People often have special requests for when they pass away. Whether they want to be cremated or buried, where they want their ashes spread, what song they want played at the wake — but a teacher in Forsyth, GA, had a request that had nothing to do with herself. As selfless in death as she had been in life, Tammy Waddell requested that, in lieu of flowers, people spend that money on school supplies.
Before passing away on June 9 after a lengthy battle against cancer, Waddell ensured that those that attended her funeral knew what her wishes were. Waddell’s cousin, Dr. Brad Johnson, grabbed a picture of her funeral, showing just how much people listened to the late teacher’s final wish.
A row of backpacks filled with school supplies lined the aisle, ready to be donated to the school district and dispersed to the students that need them most. As Johnson explains in a tweet, there were “about 100 teachers” that “carried the backpacks out and back to their schools.”
For those who couldn’t make the funeral, Johnson provided the school’s address where supplies could be sent in Waddell’s memory.
According to a survey conducted by the U.S. Federal Department of Education, 94% of public school teachers pay for their own school supplies without reimbursement. While one might assume that pertains more to poorer regions, the survey showed that it didn’t matter where the teachers taught. They were still buying their own supplies.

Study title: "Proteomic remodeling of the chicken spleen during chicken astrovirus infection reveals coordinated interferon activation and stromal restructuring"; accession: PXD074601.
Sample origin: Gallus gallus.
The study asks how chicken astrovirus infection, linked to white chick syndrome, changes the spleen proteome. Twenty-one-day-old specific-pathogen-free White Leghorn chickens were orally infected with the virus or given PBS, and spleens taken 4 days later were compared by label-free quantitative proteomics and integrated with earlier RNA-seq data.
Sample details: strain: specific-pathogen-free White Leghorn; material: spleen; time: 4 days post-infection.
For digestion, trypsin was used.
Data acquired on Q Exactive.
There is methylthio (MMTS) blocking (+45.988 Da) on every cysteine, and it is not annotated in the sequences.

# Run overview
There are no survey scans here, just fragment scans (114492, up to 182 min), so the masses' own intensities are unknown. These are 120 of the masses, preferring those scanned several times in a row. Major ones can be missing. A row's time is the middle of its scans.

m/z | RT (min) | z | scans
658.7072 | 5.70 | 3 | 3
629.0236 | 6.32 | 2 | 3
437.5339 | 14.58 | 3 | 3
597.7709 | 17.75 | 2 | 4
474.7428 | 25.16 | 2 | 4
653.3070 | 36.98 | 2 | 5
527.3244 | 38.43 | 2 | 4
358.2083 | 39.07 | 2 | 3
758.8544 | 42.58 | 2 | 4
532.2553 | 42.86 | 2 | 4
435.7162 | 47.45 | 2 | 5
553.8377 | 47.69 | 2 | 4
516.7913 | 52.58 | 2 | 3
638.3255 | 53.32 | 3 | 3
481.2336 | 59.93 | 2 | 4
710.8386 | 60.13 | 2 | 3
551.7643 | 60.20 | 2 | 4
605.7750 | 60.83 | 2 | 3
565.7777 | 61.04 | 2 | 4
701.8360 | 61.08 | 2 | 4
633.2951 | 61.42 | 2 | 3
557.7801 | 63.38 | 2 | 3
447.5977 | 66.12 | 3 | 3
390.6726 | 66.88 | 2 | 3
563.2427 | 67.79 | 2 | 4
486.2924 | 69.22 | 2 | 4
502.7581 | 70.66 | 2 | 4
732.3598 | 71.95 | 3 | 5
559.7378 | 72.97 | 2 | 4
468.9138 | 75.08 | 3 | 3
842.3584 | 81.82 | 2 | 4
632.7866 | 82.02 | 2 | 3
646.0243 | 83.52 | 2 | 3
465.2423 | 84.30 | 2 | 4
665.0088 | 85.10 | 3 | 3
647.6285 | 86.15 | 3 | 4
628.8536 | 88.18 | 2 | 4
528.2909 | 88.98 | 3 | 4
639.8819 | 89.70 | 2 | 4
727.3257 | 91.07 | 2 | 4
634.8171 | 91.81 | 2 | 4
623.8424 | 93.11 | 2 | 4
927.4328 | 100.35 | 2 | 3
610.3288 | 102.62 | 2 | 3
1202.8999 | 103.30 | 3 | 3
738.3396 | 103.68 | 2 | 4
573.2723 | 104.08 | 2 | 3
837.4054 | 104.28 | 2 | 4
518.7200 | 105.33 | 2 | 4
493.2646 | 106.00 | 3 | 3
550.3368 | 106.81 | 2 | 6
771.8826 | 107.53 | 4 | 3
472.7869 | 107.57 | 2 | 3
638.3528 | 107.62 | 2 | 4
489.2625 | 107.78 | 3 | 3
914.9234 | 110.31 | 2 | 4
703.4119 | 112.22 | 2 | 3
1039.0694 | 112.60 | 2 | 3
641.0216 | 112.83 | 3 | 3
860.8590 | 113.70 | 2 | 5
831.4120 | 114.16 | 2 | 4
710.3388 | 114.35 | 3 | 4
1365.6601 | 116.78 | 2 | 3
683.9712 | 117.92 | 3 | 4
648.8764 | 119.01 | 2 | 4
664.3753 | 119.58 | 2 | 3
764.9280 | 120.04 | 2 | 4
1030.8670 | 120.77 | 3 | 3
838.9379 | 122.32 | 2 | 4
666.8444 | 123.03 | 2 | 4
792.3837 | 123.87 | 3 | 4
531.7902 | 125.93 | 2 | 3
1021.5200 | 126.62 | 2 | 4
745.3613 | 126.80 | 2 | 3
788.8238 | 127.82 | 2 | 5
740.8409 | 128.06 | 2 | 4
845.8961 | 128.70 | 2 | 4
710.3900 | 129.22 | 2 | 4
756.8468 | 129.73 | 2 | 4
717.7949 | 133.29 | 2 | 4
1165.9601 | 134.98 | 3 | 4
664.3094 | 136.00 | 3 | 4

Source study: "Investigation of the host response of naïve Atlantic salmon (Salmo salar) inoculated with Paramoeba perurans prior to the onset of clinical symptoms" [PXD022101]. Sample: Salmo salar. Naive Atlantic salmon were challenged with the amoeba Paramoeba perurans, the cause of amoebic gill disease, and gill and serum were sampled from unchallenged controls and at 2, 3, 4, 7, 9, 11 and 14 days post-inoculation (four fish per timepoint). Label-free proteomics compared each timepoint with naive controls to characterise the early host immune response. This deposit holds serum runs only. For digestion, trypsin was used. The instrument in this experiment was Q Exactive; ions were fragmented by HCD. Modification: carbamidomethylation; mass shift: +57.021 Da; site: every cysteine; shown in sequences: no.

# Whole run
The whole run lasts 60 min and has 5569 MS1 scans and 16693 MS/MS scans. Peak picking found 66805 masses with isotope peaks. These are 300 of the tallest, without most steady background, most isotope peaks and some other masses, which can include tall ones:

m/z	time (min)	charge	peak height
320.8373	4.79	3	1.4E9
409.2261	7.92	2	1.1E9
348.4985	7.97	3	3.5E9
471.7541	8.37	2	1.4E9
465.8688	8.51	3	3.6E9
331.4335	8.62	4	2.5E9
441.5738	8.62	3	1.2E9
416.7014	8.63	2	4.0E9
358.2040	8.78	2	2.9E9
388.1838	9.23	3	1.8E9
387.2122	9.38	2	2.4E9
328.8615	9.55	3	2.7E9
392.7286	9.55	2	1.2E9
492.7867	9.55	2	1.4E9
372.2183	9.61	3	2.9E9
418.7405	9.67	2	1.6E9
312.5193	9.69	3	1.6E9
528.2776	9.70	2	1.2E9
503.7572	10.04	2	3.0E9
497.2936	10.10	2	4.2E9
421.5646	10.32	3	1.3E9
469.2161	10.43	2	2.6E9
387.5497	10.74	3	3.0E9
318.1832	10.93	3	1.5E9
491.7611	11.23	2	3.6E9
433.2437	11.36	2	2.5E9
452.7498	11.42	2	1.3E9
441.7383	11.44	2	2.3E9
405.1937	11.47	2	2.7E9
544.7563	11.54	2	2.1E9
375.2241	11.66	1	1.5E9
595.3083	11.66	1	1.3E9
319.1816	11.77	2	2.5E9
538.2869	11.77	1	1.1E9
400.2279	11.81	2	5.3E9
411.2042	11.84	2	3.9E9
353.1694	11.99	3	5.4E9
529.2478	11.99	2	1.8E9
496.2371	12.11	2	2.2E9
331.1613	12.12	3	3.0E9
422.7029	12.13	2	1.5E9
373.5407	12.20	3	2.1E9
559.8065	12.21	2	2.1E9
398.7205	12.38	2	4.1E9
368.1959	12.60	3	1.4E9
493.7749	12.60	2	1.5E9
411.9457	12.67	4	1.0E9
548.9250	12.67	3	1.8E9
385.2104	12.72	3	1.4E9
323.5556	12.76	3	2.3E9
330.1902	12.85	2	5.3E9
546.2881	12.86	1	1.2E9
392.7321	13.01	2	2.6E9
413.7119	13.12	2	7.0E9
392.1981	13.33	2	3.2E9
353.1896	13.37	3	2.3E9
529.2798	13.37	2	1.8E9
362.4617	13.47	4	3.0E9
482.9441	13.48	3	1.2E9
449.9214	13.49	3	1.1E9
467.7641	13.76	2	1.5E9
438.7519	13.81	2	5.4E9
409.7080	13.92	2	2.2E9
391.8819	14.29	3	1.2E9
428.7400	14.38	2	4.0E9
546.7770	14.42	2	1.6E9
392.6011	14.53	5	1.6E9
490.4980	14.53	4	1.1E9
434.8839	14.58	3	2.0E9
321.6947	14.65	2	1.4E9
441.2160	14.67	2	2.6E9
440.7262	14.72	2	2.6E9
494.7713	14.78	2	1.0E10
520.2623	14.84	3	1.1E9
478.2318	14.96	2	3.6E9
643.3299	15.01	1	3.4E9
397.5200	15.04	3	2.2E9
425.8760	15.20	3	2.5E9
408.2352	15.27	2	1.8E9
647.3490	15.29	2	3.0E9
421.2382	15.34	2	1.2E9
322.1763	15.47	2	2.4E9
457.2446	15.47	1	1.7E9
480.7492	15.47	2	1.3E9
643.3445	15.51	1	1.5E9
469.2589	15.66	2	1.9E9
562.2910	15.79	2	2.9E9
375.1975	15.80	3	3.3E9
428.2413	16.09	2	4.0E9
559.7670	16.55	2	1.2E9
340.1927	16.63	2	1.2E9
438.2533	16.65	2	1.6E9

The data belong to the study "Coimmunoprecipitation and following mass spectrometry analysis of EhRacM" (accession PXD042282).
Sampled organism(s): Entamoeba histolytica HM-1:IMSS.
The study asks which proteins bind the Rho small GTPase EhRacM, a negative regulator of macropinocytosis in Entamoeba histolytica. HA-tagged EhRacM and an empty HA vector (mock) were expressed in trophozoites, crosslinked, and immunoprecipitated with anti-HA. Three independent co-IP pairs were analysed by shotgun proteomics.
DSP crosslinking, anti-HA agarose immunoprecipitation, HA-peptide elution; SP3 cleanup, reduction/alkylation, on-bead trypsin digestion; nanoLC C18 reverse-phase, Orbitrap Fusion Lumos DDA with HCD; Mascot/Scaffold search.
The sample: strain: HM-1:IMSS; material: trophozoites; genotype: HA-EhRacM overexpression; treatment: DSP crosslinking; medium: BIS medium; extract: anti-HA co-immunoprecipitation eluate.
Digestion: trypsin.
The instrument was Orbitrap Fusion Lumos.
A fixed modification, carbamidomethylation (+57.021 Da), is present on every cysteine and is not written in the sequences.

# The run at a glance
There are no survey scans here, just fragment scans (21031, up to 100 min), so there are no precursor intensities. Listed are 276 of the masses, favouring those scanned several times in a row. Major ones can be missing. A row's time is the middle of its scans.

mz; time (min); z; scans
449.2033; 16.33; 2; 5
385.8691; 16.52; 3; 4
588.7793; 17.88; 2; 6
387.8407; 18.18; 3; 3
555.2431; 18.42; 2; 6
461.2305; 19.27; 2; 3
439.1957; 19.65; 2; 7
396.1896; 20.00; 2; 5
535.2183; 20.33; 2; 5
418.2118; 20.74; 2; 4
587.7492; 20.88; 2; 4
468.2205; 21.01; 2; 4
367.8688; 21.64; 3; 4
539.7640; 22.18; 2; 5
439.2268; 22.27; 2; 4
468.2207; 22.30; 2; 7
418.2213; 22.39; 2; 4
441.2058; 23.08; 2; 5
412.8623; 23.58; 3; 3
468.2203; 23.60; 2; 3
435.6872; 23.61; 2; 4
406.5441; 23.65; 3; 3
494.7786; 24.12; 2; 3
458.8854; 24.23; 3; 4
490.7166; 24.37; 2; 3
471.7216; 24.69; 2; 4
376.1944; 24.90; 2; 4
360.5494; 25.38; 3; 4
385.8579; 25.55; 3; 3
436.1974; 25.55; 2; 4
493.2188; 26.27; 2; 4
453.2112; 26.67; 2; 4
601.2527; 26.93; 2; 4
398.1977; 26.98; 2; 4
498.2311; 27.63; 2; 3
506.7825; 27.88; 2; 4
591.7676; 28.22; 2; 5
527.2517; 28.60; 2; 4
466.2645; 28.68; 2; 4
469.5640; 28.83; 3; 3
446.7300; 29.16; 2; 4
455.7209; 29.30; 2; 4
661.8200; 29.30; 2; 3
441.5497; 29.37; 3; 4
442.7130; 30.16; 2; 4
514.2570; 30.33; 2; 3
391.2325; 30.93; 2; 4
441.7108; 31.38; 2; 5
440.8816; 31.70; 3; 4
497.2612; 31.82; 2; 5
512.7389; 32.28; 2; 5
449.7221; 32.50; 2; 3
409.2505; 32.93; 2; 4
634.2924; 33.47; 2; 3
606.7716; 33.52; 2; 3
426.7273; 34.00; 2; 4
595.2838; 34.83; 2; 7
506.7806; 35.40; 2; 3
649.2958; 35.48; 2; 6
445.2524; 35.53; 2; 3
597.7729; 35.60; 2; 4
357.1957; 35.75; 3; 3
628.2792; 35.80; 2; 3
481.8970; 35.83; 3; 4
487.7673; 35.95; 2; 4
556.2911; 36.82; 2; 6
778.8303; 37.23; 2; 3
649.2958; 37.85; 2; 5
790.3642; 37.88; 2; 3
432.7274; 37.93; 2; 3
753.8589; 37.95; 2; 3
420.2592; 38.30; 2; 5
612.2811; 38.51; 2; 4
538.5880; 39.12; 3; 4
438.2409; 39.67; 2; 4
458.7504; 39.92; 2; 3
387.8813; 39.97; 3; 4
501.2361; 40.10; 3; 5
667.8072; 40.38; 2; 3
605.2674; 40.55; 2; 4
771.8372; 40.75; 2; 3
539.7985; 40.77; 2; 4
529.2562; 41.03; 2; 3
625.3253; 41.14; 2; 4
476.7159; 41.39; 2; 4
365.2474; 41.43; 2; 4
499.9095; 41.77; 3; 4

The response to Waddell’s death stretched far beyond the funeral home and her own school district. Twitter users took to social media to pay their respects and much like the school supplies, the kind words flowed in droves.
This is the most beautiful, and most incredible thing I’ve ever seen. Your cousin was an amazing woman.— Katie Ward (@KatieKward) June 26, 2018
We are so sorry for your loss, and we are inspired by the legacy she leaves.— edutopia (@edutopia) June 19, 2018
I didn’t know her. But I was very moved by your post. She’s left an AMAZING LEGACY-in her community. She was a “teacher’s teacher” leaving lessons for all of us-even after she’d gone; I’m sure her memory will live on for generations. Amazing story. Thank you for sharing!— Norma Palomarez (@Bugsnflowers) June 21, 2018
If you want to know how people truly are pay attention to what comes from their heart. May she Rest In Peace well-knowing she did good for all of those surrounded by her love in her community.— Erica Hernandez (@mzz_hernandezz) June 25, 2018